School in college is a lot different than it was in high school. First of all, I have never had a class which taught through lecture. The class is basically split up into two class: the lecture, where the main teaching goes on, and the discussion, where you receive assignments and take quizzes. My lectures range anywhere from 50 to 300 people, making it nearly impossible to participate. The professor just stands at the front of the room and talks. Often, you will never have an interaction with a professor throughout the entire semester. However, the discussion is usually no more than 25 people, making it much more possible to get to know these T.A.'s (teacher's assistants). But even in these discussions, participation is rare because you are so unfamiliar with your classmates. Unless you devise a schedule along with another person, you most likely won't know anyone in the class. You eventually find people who are in the same lecture, making the class of 300 seem a little smaller. That is also useful when you miss a lecture and need to borrow notes or have questions about assignments. Another main difference between high school and University of Illinois is that here you are in class a lot less, giving you a lot more work to do outside of class. I am currently taking 4 classes: a philosophy class, a communications class, a math class, and an economics class. Each of these meet for lecture two or three times a week and then discussion once or twice a week. My favorite of these is communications. Coming into the year, I expected Philosophy 101 to be my favorite class. However, I was under the impression that the class would consist more of interactive group conversation than a teacher standing at the front of the room teaching us about philosophers and their work. However, my communications class is the same style, yet I have thoroughly enjoyed that class. My professor makes it interesting and the discussion is more interactive than most, and my T.A. in that class is a big part of that. The T.A. really has a lot to do with the class, as this is the person you would most likely go to for help and the person who grades the majority of your work. It is possible to switch T.A. discussion sections in the beginning of the year, and I definitely wish i had taken advantage of that. A bad teacher's assistant can ruin a discussion section. Luckily, the students in my classes don't mess around in class, making discussion much easier to learn from. Students at my university are generally very focused. Most of the people I've met here see academics as priority number one. My peers are always interested in the future, and it shows through the hard work I observe everyday whether in the library or the dorms. The workload is a lot, but it's manageable if you know how to use your time wisely, a skill which is learned quickly.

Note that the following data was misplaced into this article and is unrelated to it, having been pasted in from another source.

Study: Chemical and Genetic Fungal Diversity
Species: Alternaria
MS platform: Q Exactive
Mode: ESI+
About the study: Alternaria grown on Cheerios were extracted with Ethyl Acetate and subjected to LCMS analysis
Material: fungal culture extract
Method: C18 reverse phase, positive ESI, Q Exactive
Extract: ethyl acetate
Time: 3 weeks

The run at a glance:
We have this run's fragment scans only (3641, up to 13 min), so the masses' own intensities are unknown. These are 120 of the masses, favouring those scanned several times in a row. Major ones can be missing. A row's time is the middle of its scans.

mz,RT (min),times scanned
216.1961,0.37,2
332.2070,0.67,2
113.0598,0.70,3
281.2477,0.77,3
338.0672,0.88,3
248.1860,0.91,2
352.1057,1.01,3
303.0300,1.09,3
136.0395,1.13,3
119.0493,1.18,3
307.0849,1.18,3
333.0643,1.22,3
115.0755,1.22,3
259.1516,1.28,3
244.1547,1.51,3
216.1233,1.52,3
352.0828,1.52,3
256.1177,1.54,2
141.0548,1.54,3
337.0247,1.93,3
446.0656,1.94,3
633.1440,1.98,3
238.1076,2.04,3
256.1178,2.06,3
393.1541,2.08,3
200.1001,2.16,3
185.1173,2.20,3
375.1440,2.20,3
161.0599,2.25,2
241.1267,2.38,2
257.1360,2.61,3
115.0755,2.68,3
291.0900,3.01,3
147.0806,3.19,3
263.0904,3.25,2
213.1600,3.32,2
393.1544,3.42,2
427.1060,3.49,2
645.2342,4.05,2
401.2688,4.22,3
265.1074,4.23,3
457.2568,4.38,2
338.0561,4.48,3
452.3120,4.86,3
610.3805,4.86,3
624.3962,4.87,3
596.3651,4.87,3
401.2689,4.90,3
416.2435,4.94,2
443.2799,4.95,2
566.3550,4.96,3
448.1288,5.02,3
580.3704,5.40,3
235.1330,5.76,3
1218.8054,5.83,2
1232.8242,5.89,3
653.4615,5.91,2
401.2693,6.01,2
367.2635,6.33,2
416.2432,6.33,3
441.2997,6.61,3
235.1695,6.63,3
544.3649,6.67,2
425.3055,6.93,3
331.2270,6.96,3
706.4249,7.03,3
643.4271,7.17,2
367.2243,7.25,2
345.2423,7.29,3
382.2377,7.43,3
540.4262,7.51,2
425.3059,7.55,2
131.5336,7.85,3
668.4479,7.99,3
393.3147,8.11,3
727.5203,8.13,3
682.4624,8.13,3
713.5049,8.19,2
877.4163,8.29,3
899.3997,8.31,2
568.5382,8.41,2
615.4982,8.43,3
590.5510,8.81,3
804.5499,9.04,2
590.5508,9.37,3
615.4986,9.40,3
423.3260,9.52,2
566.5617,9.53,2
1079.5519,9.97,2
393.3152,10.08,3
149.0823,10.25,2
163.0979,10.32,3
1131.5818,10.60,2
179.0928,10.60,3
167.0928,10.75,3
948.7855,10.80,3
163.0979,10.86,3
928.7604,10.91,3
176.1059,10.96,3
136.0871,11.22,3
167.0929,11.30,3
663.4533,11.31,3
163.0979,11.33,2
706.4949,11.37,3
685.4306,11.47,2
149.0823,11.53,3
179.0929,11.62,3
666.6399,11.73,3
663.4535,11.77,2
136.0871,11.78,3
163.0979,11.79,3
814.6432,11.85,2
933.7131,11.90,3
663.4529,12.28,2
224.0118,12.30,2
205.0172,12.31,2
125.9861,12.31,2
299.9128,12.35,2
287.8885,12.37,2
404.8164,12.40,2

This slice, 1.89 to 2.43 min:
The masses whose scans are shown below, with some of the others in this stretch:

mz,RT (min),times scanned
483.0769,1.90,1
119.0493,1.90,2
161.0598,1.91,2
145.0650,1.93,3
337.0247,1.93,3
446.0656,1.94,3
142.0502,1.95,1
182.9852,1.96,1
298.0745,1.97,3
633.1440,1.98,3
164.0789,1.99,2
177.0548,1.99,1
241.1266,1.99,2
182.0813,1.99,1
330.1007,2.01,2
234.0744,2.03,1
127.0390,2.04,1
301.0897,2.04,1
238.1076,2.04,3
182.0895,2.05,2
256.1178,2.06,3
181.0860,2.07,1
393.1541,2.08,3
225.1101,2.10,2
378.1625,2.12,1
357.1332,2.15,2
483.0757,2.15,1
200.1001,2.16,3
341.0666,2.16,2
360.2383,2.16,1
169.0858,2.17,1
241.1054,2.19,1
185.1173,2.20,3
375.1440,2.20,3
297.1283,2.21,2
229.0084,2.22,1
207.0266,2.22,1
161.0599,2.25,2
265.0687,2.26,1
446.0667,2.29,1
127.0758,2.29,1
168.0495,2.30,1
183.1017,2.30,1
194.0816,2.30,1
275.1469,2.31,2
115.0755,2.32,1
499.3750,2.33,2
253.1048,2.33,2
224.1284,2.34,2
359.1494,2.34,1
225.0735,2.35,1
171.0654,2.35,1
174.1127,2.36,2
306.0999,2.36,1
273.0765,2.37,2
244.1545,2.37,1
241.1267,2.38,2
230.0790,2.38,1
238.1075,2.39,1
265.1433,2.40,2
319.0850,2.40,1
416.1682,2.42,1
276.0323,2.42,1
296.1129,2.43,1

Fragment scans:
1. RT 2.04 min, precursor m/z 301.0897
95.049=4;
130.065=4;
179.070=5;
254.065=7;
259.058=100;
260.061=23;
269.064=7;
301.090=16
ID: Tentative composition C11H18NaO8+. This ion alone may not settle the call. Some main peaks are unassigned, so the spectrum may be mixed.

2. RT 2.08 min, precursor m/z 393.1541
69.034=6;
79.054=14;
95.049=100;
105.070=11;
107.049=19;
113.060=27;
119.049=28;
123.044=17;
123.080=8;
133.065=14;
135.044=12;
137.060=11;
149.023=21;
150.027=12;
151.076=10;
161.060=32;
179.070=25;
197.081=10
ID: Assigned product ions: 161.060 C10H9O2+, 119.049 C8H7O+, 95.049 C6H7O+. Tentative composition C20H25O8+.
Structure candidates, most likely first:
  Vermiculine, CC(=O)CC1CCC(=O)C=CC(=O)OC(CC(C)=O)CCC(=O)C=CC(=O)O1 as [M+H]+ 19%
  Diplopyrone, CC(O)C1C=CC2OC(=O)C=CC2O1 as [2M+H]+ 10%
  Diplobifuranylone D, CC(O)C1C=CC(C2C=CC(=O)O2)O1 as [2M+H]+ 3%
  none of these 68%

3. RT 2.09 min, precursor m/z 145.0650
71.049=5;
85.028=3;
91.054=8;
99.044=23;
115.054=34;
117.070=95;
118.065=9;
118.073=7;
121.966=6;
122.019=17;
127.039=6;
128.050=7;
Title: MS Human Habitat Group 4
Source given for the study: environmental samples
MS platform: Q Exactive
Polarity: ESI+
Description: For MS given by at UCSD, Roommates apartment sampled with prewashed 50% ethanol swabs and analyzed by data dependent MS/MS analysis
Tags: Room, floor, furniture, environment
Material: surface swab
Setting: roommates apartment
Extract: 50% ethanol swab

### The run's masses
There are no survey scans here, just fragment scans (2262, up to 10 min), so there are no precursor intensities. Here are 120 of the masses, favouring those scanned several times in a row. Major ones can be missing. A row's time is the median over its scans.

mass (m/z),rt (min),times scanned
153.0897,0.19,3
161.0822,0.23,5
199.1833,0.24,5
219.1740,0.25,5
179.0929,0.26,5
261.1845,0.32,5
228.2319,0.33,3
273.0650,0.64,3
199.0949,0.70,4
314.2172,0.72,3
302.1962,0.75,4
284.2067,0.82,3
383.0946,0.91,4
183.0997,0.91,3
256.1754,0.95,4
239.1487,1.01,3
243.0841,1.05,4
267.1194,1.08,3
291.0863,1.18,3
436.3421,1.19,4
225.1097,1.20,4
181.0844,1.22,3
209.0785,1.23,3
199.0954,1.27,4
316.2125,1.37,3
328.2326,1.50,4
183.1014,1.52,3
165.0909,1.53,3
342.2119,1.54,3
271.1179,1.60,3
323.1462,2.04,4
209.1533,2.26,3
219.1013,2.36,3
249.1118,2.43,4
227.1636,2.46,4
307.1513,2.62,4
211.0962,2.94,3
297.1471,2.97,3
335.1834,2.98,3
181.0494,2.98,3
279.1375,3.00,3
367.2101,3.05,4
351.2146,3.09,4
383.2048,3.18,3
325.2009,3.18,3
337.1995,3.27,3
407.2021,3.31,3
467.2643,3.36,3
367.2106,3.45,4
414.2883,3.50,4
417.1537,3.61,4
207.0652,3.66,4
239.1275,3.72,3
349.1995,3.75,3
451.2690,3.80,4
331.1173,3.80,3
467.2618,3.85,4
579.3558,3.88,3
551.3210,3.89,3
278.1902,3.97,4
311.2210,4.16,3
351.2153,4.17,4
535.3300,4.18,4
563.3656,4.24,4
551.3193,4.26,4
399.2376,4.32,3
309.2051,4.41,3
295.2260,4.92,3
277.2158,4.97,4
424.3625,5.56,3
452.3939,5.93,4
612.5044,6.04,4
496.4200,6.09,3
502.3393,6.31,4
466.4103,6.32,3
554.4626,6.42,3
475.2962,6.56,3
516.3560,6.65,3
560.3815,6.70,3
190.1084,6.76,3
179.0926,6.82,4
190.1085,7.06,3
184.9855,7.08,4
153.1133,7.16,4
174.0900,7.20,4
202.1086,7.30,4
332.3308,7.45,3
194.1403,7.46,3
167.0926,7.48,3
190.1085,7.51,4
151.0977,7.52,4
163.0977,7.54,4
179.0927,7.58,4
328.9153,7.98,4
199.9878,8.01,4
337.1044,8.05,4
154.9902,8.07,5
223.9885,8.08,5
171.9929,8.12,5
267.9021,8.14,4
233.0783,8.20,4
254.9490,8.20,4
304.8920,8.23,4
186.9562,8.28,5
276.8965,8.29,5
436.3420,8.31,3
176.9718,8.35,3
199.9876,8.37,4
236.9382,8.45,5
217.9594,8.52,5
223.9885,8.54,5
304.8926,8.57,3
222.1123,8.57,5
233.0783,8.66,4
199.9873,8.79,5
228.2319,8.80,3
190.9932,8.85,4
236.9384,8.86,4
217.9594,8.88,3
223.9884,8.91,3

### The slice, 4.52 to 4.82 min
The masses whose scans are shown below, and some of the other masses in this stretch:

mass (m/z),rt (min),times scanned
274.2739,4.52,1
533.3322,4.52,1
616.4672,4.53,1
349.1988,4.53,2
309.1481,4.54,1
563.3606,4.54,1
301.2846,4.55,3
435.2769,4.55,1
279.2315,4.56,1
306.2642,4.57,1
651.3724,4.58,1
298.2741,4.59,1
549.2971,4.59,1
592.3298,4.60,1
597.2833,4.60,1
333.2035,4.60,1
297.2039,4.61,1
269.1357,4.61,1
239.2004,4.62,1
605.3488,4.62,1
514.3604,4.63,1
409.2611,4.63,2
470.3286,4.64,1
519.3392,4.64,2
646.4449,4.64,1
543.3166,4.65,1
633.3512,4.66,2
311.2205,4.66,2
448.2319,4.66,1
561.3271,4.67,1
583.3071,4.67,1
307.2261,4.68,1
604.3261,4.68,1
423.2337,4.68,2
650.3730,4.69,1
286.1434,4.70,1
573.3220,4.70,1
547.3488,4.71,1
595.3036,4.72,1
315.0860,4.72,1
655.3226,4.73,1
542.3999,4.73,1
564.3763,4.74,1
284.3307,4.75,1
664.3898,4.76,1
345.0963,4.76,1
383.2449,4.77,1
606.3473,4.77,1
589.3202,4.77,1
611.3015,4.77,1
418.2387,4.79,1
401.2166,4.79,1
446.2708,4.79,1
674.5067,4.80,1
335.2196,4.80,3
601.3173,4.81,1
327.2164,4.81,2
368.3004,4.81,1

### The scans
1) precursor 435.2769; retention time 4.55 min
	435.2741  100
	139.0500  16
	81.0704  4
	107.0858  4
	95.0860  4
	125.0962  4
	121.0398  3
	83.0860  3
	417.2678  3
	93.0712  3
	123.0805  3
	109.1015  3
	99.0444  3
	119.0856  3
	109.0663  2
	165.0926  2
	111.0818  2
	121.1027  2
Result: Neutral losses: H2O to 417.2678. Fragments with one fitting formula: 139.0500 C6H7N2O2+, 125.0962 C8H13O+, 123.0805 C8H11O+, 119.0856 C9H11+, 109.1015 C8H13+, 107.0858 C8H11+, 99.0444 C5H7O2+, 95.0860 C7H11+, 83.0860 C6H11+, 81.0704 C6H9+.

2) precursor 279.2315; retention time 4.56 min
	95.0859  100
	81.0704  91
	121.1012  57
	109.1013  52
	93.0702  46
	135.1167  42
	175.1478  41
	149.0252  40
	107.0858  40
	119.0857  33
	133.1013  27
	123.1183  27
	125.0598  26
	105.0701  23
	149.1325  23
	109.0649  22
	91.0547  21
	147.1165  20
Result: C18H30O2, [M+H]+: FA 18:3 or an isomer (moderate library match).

It's easy to not ever interact with a prof here. But if you want a good experience, it's definitely within reach. I'm in a 1.5 year MA program that I'm transitioning into, and it has permitted me to work closely with professors and administrators.
The academics are likely to be a change for most students. Some of the professors in my classes do not know my name, especially the ones in the larger lecture halls. While this can be a little frightening, especially participating in lecture with so many people watching you, making yourself approachable and talking to professors during office hours can really stand out; a few of my professors now know me because I had a conversation with them during their office hours. Participation is common and encouraged, professors will gladly help if you do not know the answer. I am currently majoring in Journalism, but may switch into Advertising/Business. Each department is extremely helpful in finding internships and any beneficial opportunities for students, especially the College of Media which I am currently placed in. I would say that the academics is certainly geared towards finding a job, but to find the job you have to have a quality education. It's a nice mix of making sure that you can find success in your field and receiving a quality education in other departments.